What do Connecticut’s own PT Barnum and The Commuter Action Group have in common? Both are “rail activists” fighting for the interests of commuters.
This amazing piece of news about Barnum, a man better known for his circus and menageries, came to me while watching a speech at the Old State House in Hartford. The speaker was Executive Director and Curator of the Barnum Museum, Kathy Maher.
She explained that Barnum was more than a showman. He was also a business man (he once owned the local water company) and railroad advocate.
In 1879 Barnum wrote an impassioned letter to the NY Times promoting a street railway be built in New York City along Broadway between Bleecker and 14th Street, enlisting the support of local merchants such as the Brooks Brothers and “the carpet men, W & J Sloan”.
Back in 1865, Barnum went to Hartford representing the town of Fairfield as a Republican. (Later he became mayor of Bridgeport.) As he writes in his autobiography, he arrived at the capitol to find that powerful railroad interests had conspired to elect a Speaker of the House who’d protect their monopoly interests in the state.
Further, he found that Connecticut’s “Railroad Commission” had been similarly ensnared by the industry it was supposed to regulate and that one member was even a clerk in the office of the NY & New Haven RR! Barnum pushed through a bill prohibiting such obvious conflicts of interest.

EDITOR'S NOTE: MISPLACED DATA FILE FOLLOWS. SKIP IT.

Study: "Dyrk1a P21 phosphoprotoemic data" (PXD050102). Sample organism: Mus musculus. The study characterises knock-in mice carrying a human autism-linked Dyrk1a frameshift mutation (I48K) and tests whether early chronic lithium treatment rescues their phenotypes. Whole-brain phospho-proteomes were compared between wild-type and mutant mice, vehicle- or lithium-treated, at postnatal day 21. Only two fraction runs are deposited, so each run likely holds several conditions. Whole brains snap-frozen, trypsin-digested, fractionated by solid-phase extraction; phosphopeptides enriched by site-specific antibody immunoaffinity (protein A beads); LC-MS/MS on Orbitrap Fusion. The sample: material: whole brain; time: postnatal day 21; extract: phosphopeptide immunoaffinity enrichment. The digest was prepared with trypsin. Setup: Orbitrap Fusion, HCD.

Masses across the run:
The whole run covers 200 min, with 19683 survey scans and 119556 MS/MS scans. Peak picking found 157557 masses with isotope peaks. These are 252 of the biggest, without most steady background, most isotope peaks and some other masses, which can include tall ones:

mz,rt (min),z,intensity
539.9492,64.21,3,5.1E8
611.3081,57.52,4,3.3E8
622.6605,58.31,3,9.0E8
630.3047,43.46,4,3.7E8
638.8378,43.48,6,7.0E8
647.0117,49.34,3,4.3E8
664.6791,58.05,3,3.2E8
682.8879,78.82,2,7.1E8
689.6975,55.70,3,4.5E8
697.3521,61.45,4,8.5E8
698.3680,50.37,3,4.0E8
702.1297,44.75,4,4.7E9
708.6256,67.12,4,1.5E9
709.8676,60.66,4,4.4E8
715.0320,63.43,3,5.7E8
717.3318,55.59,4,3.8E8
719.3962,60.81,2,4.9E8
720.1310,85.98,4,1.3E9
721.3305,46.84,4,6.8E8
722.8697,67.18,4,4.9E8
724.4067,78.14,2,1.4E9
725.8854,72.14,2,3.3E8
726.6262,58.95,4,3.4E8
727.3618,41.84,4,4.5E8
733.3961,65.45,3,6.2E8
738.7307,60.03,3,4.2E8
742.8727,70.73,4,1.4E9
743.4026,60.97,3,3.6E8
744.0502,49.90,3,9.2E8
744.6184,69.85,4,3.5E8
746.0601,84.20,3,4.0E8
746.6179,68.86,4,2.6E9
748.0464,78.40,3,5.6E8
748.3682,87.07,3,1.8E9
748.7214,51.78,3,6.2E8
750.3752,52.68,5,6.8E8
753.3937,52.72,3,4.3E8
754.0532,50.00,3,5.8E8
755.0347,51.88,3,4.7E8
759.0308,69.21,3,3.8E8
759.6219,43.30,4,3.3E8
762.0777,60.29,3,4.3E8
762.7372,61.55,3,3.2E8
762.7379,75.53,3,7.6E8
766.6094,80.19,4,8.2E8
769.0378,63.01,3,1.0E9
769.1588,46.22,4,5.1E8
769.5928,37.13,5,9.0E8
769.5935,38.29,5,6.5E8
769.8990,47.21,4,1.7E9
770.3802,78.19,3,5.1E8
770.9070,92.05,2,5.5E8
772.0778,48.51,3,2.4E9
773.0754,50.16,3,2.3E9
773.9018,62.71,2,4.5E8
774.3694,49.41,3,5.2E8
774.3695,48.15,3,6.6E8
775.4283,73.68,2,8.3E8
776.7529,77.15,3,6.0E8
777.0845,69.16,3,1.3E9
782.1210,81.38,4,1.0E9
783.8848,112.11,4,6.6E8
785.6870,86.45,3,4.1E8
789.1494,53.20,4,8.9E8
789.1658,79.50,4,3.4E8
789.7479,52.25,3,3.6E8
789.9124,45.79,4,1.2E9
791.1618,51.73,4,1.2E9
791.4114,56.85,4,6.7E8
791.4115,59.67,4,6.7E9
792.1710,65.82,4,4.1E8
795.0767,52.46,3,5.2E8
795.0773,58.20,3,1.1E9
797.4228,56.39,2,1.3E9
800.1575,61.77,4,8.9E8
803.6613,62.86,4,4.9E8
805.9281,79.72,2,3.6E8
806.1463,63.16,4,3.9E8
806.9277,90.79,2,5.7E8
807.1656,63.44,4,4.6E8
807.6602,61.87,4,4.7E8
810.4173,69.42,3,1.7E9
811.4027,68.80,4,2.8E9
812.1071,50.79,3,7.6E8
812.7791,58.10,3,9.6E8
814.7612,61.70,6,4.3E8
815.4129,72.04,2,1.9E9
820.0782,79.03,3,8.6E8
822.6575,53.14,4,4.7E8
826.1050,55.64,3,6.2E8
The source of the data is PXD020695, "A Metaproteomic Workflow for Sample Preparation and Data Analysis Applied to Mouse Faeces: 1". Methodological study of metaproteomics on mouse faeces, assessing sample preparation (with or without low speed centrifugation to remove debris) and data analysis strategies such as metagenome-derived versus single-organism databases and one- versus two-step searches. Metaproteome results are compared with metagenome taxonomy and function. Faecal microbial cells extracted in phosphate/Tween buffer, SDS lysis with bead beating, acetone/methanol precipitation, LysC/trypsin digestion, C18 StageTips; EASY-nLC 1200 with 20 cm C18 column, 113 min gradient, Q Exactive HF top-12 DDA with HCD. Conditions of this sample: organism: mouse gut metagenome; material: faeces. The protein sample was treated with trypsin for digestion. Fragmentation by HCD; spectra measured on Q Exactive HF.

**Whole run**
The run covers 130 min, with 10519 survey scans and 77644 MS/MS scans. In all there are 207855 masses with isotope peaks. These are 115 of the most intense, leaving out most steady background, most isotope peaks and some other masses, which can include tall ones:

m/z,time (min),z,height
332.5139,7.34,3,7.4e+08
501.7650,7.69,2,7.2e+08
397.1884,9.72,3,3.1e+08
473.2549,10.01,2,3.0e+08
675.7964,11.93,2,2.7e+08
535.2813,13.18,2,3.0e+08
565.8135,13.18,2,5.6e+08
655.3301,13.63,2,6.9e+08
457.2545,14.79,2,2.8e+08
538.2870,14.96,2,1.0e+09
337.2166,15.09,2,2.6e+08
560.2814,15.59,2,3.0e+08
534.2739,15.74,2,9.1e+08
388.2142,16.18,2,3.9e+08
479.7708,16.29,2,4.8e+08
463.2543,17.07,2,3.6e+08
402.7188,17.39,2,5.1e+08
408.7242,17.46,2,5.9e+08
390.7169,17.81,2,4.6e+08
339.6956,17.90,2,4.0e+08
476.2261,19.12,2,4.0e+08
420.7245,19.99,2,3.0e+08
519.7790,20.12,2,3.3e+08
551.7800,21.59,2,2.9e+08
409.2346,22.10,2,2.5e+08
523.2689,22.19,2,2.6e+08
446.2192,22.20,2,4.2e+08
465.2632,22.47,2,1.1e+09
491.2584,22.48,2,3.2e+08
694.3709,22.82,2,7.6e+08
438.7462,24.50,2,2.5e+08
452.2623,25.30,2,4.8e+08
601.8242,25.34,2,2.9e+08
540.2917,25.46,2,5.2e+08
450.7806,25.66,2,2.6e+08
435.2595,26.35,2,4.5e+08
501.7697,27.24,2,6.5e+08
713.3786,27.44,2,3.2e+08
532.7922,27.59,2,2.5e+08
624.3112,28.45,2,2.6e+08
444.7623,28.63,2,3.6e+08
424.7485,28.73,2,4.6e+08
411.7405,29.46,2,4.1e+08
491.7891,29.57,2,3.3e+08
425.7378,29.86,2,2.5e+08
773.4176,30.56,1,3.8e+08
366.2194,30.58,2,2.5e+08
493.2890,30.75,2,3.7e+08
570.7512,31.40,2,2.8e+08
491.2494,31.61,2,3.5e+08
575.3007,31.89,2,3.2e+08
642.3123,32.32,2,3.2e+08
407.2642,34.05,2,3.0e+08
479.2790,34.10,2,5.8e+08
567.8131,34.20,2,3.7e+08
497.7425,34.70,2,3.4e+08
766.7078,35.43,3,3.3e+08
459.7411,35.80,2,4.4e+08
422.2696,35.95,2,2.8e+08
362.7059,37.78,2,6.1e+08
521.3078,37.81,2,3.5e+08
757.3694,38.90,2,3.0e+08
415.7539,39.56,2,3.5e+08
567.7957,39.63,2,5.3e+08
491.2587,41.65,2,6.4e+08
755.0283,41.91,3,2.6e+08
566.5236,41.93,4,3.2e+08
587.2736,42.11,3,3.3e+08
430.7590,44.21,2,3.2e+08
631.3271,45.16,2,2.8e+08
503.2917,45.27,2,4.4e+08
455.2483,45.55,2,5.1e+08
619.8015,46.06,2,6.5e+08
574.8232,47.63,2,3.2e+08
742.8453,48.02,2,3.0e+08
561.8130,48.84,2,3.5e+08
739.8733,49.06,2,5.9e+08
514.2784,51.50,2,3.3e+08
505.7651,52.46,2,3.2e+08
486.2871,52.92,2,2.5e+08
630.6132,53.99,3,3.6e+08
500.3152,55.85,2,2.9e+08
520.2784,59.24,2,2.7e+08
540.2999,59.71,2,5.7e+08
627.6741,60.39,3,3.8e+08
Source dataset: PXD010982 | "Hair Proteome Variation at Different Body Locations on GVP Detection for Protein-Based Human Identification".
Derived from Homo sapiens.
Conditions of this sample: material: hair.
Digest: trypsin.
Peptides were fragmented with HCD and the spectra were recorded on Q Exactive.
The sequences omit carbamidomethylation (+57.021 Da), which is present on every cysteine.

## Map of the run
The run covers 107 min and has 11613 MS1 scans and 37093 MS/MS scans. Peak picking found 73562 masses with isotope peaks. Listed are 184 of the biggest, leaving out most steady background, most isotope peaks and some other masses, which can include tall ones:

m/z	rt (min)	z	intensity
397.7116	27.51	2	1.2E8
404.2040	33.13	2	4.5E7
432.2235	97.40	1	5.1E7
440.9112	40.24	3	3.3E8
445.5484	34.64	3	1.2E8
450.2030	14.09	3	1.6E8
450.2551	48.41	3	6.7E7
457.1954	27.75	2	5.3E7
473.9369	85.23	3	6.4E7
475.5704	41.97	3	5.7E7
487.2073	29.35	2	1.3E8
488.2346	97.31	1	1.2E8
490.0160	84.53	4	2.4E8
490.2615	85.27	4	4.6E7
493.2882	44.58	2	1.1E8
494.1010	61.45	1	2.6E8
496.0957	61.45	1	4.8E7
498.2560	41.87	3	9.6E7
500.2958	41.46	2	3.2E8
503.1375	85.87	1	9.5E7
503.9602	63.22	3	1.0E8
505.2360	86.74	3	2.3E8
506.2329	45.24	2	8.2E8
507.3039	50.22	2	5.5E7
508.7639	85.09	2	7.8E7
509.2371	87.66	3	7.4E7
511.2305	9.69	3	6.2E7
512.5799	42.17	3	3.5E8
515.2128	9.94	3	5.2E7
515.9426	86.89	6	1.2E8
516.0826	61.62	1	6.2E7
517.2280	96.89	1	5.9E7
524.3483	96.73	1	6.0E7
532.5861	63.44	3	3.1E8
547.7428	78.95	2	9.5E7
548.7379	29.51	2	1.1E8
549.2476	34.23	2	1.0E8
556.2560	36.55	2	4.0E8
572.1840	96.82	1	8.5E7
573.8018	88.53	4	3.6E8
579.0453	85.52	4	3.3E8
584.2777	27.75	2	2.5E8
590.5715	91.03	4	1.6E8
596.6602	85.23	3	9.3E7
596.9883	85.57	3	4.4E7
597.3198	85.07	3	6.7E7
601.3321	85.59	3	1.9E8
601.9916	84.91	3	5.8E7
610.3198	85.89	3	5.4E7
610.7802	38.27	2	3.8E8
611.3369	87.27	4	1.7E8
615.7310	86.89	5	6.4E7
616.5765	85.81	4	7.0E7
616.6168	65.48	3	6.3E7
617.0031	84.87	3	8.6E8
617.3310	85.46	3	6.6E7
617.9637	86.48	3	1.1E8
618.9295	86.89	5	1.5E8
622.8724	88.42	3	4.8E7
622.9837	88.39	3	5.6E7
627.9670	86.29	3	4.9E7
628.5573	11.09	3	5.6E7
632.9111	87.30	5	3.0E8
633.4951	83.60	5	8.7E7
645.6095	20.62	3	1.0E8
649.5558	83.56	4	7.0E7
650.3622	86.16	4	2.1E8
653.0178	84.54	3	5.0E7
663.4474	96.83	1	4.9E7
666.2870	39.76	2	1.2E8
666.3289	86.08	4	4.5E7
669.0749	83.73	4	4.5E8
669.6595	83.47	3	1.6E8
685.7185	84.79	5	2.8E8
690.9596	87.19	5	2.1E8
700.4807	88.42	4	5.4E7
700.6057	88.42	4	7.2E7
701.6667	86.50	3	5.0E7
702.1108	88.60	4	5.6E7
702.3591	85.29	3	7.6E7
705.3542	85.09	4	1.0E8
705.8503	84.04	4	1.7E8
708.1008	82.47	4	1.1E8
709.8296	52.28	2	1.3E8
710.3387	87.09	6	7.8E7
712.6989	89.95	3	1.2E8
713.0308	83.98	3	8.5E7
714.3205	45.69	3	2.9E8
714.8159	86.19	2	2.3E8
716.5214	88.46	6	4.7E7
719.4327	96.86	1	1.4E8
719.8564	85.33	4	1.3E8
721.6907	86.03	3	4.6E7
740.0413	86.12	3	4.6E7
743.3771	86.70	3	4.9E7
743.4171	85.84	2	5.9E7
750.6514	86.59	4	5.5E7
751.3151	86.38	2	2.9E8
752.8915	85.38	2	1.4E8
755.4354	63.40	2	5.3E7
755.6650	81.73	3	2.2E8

Then he turned his sights on helping commuters. Barnum noted that New York railroad magnate Commodore Vanderbilt’s new rail lines (now the Hudson and Harlem divisions of Metro-North) were popular with affluent commuters. Once Vanderbilt had them as passengers for their daily ride into and out of NYC, he jacked up fares by 200 – 400%. There’s nothing like a monopoly!
Sensing that Vanderbilt might try to do the same to Connecticut riders on the new New Haven line (in which Vanderbilt had a financial stake), Barnum set to work in the legislature to make sure the state had some control over “its” railroad.
Just as in Barnum’s day, our transportation future seems to be in the hands of powerful forces in New York. “Our railroad” is run for us by the MTA (Metropolitan Transportation Authority), a New York State agency answerable to that state’s Governor, not our own. Though we are Metro-North’s biggest customer and Connecticut’s rail lines boast almost as many passengers than MTA has in its home state, we have no seat on either the MTA or Metro-North boards.
True, Governor Malloy hasn’t been shy about holding the MTA and Metro-North to task when their neglect caused derailments and service cuts. But hauling the New Yorkers up to Hartford (they drove) and publicly excoriating them in front of the media didn’t win Malloy any friends.
The one area where Connecticut does maintain control is in setting fares. New York sets its fares and we set ours. But in recent years Metro-North fare hikes have become more of a “commuters’ tax” used to plug state budget gaps than spent on improvements in service.
As Barnum once said: “There’s a sucker born every minute.”